I think Asiwaju Bola Tinubu was somewhere in Chicago at the time of the Watergate scandal, so he might have heard this story. This could be the time for him to borrow a leaf from Goldwater by walking up to President Buhari and saying, “Mr. President, this assignment you gave me is very difficult.  Too many top party members are very aggrieved.” Buhari is likely to ask who the aggrieved party leaders are. That is the moment for Tinubu to clear his throat and say, “The first and most aggrieved party leader is Bola Tinubu.”

From the beginning, State House was playing a clever game when it named Tinubu as head of the committee to reconcile APC members. Between Tinubu and the Presidency there is cognitive dissonance on this matter of political aggrieve-ness.  As far as Buhari and his top men are concerned, Tinubu was well rewarded because he was allowed to nominate the Interim Party Chairman, the Vice President, the Chairman of Federal Inland Revenue Service [FIRS] and probably a few others. From Tinubu’s point of view, his role as the man who made the essential difference for Buhari to win the presidency after three unsuccessful attempts was totally unrewarded politically.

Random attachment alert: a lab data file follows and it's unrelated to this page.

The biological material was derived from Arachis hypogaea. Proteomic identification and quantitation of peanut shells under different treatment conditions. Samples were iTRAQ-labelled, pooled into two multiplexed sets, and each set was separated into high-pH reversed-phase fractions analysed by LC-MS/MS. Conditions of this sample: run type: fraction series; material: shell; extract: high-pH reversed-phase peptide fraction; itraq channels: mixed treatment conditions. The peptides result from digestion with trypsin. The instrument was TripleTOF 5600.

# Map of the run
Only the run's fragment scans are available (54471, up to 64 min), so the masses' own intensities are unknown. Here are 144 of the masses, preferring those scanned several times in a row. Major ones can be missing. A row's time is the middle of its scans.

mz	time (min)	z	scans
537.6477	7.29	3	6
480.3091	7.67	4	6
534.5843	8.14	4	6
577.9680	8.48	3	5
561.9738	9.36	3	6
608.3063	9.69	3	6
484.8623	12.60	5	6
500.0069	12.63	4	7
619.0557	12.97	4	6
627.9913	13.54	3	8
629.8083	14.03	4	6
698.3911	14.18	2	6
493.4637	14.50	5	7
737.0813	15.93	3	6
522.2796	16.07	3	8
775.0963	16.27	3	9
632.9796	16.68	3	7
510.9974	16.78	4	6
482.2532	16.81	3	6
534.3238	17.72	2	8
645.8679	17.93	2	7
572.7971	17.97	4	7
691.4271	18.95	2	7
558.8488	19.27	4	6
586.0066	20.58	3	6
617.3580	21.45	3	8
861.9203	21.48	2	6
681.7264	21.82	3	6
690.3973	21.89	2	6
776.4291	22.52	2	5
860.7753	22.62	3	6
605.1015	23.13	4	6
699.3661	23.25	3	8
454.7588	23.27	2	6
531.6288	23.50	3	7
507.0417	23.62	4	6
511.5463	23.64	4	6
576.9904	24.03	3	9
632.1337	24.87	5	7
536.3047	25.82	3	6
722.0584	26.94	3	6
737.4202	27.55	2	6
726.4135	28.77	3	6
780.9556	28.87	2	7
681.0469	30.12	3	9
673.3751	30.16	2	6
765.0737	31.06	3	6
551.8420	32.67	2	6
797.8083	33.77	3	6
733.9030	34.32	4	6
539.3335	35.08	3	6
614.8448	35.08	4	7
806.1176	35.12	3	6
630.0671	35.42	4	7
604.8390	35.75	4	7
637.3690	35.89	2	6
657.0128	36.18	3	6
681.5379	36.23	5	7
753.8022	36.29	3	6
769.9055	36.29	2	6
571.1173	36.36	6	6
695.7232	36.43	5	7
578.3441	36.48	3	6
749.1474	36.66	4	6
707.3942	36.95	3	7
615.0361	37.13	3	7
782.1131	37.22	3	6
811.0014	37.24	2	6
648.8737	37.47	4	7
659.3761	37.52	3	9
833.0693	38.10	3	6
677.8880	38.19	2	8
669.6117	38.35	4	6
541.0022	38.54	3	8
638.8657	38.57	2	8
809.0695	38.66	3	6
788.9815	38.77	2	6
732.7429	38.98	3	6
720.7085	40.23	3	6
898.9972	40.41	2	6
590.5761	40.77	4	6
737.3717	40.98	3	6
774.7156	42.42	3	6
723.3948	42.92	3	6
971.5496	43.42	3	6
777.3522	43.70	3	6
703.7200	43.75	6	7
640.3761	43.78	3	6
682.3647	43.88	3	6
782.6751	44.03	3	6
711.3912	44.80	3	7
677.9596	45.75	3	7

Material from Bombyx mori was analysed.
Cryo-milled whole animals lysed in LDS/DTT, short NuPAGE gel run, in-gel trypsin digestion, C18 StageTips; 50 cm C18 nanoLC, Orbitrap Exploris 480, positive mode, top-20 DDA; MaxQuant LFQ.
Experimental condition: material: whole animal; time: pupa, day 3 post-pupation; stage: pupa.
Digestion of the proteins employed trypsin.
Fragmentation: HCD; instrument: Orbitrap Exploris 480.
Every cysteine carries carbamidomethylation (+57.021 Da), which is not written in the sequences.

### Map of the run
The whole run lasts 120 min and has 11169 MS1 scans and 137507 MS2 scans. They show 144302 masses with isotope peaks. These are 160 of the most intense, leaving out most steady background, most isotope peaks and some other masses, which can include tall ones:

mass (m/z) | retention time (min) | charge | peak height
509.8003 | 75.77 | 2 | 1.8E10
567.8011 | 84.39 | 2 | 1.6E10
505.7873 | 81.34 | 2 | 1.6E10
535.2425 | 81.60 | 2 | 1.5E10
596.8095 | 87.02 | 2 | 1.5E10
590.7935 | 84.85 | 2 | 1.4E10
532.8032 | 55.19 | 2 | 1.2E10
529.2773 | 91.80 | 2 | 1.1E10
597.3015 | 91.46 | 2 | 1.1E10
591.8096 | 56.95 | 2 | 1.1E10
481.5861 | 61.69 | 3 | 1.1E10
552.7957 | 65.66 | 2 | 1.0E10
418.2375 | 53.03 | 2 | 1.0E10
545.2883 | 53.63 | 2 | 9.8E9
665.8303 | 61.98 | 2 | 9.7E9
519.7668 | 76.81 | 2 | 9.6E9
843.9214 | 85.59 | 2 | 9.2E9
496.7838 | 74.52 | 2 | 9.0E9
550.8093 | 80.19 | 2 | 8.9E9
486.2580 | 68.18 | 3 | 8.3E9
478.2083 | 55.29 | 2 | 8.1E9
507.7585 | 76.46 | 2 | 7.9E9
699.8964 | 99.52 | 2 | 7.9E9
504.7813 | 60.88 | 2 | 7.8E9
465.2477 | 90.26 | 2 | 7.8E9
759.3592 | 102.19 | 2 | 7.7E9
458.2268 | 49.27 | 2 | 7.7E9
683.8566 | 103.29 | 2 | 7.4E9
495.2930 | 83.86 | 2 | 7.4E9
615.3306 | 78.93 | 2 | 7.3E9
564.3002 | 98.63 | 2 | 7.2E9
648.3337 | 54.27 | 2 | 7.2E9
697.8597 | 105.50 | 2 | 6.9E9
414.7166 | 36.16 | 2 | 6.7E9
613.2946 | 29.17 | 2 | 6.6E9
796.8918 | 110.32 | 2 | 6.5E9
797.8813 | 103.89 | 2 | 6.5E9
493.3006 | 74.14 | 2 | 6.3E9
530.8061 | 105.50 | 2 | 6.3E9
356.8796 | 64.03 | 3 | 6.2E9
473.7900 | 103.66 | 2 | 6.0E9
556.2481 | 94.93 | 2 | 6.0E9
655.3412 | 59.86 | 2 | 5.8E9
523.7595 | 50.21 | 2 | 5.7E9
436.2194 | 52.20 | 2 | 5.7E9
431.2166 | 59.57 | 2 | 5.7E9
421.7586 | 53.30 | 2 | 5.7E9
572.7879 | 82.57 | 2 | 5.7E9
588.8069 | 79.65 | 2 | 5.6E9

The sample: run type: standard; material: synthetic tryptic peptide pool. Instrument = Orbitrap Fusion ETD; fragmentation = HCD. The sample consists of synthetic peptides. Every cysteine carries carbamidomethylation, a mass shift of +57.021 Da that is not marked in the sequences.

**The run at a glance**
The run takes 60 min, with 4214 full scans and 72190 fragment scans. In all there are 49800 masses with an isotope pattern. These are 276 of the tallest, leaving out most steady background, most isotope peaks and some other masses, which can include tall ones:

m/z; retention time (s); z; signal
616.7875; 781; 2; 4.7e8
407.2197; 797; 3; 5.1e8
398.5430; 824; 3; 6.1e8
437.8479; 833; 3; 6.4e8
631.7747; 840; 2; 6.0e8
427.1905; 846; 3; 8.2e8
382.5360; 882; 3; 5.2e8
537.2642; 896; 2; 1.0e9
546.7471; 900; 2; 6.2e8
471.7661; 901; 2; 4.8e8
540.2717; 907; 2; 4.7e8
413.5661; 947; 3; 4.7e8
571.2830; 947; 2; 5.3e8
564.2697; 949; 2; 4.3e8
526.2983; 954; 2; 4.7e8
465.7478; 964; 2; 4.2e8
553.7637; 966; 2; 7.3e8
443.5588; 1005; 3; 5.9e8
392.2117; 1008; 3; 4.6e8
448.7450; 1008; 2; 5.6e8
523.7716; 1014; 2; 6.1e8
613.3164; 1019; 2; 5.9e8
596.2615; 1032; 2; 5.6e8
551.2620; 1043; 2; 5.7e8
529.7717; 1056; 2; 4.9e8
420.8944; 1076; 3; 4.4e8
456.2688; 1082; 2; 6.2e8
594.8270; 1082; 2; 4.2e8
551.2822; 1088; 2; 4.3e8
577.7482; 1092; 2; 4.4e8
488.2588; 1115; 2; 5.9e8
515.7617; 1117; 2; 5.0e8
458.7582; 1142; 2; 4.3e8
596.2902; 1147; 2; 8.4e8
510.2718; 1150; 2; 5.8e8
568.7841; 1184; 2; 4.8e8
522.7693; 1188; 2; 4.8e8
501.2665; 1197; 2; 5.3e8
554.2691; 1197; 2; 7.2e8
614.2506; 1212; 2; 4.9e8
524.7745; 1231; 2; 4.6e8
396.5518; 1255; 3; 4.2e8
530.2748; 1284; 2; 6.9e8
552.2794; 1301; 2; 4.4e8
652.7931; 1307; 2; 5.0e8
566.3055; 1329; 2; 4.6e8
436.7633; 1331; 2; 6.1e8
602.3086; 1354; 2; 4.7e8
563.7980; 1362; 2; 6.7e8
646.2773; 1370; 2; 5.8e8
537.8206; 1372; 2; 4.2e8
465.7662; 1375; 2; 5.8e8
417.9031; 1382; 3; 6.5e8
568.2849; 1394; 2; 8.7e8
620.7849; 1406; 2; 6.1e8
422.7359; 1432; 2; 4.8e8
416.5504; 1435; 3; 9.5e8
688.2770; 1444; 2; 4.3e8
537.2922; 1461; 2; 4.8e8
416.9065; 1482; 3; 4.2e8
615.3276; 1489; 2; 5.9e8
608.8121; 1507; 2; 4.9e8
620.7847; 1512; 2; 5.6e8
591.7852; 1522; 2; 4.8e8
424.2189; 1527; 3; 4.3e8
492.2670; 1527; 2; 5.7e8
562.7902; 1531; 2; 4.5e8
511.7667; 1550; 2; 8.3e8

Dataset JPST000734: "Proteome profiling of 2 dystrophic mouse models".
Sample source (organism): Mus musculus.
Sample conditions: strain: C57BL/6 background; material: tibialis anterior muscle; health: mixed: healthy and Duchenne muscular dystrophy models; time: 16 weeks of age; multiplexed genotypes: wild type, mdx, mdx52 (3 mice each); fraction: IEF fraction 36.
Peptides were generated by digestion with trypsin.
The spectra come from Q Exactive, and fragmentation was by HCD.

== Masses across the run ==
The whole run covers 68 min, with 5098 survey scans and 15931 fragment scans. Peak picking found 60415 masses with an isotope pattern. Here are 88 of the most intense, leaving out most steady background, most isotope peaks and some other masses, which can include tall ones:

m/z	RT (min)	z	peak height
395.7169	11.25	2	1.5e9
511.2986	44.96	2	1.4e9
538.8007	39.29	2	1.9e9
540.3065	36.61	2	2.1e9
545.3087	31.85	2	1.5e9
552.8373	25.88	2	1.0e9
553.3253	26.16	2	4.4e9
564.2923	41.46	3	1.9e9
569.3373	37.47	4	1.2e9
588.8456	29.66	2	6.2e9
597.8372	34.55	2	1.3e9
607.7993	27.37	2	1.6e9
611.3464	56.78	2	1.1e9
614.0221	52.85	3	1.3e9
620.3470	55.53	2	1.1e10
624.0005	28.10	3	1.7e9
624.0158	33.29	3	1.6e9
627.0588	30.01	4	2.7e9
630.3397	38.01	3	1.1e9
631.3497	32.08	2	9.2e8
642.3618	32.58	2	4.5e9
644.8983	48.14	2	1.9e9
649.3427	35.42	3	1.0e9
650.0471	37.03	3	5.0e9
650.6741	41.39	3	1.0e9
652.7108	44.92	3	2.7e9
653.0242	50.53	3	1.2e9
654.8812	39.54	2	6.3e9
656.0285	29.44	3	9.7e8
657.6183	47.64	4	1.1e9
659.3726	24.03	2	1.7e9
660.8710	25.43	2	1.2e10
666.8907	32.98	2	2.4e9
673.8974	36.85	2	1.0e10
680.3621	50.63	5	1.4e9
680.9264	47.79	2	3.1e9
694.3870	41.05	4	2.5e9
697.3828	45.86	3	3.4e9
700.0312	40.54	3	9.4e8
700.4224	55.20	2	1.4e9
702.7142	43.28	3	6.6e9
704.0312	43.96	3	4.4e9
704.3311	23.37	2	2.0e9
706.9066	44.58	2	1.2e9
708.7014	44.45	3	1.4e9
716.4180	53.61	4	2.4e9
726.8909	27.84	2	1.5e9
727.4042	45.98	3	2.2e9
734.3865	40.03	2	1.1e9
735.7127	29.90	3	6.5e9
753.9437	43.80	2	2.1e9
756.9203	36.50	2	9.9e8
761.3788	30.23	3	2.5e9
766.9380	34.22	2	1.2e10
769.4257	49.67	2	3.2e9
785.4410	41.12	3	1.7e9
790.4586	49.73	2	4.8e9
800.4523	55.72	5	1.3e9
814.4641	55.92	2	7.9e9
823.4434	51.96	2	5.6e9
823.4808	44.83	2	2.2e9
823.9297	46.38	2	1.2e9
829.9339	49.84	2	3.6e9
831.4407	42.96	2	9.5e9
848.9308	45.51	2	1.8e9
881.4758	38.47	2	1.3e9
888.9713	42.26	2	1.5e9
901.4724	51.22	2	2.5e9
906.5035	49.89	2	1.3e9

Without Tinubu, there would have no APC because he was the only one who could bring ACN into alliance with CPC. Without Tinubu, CPC and ANPP would never come into an alliance because both were Northern-based and were bitter rivals in several key states. In fact, Buhari initially resisted the inclusion of ANPP into APC. Tinubu gave CPC what it completely lacked, i.e. a major foothold in the South. Buhari might think that voter turnout in the South West in 2015 was quite low and what he got there did not amount to the 2million vote difference between Jonathan and himself at the polls. What Tinubu brought however was more than votes; he prevented PDP from padding up their votes in the South West, in addition to the huge morale booster of making Buhari a national candidate. As far as Tinubu is concerned, he should have been selected as Buhari’s running mate, the Muslim-Muslim blackmail potential notwithstanding, and he should at least have been allowed to pick ministers from the South West. In short, those sharply contrasting perspectives must be reconciled before Tinubu’s assignment of reconciling other party leaders can even begin.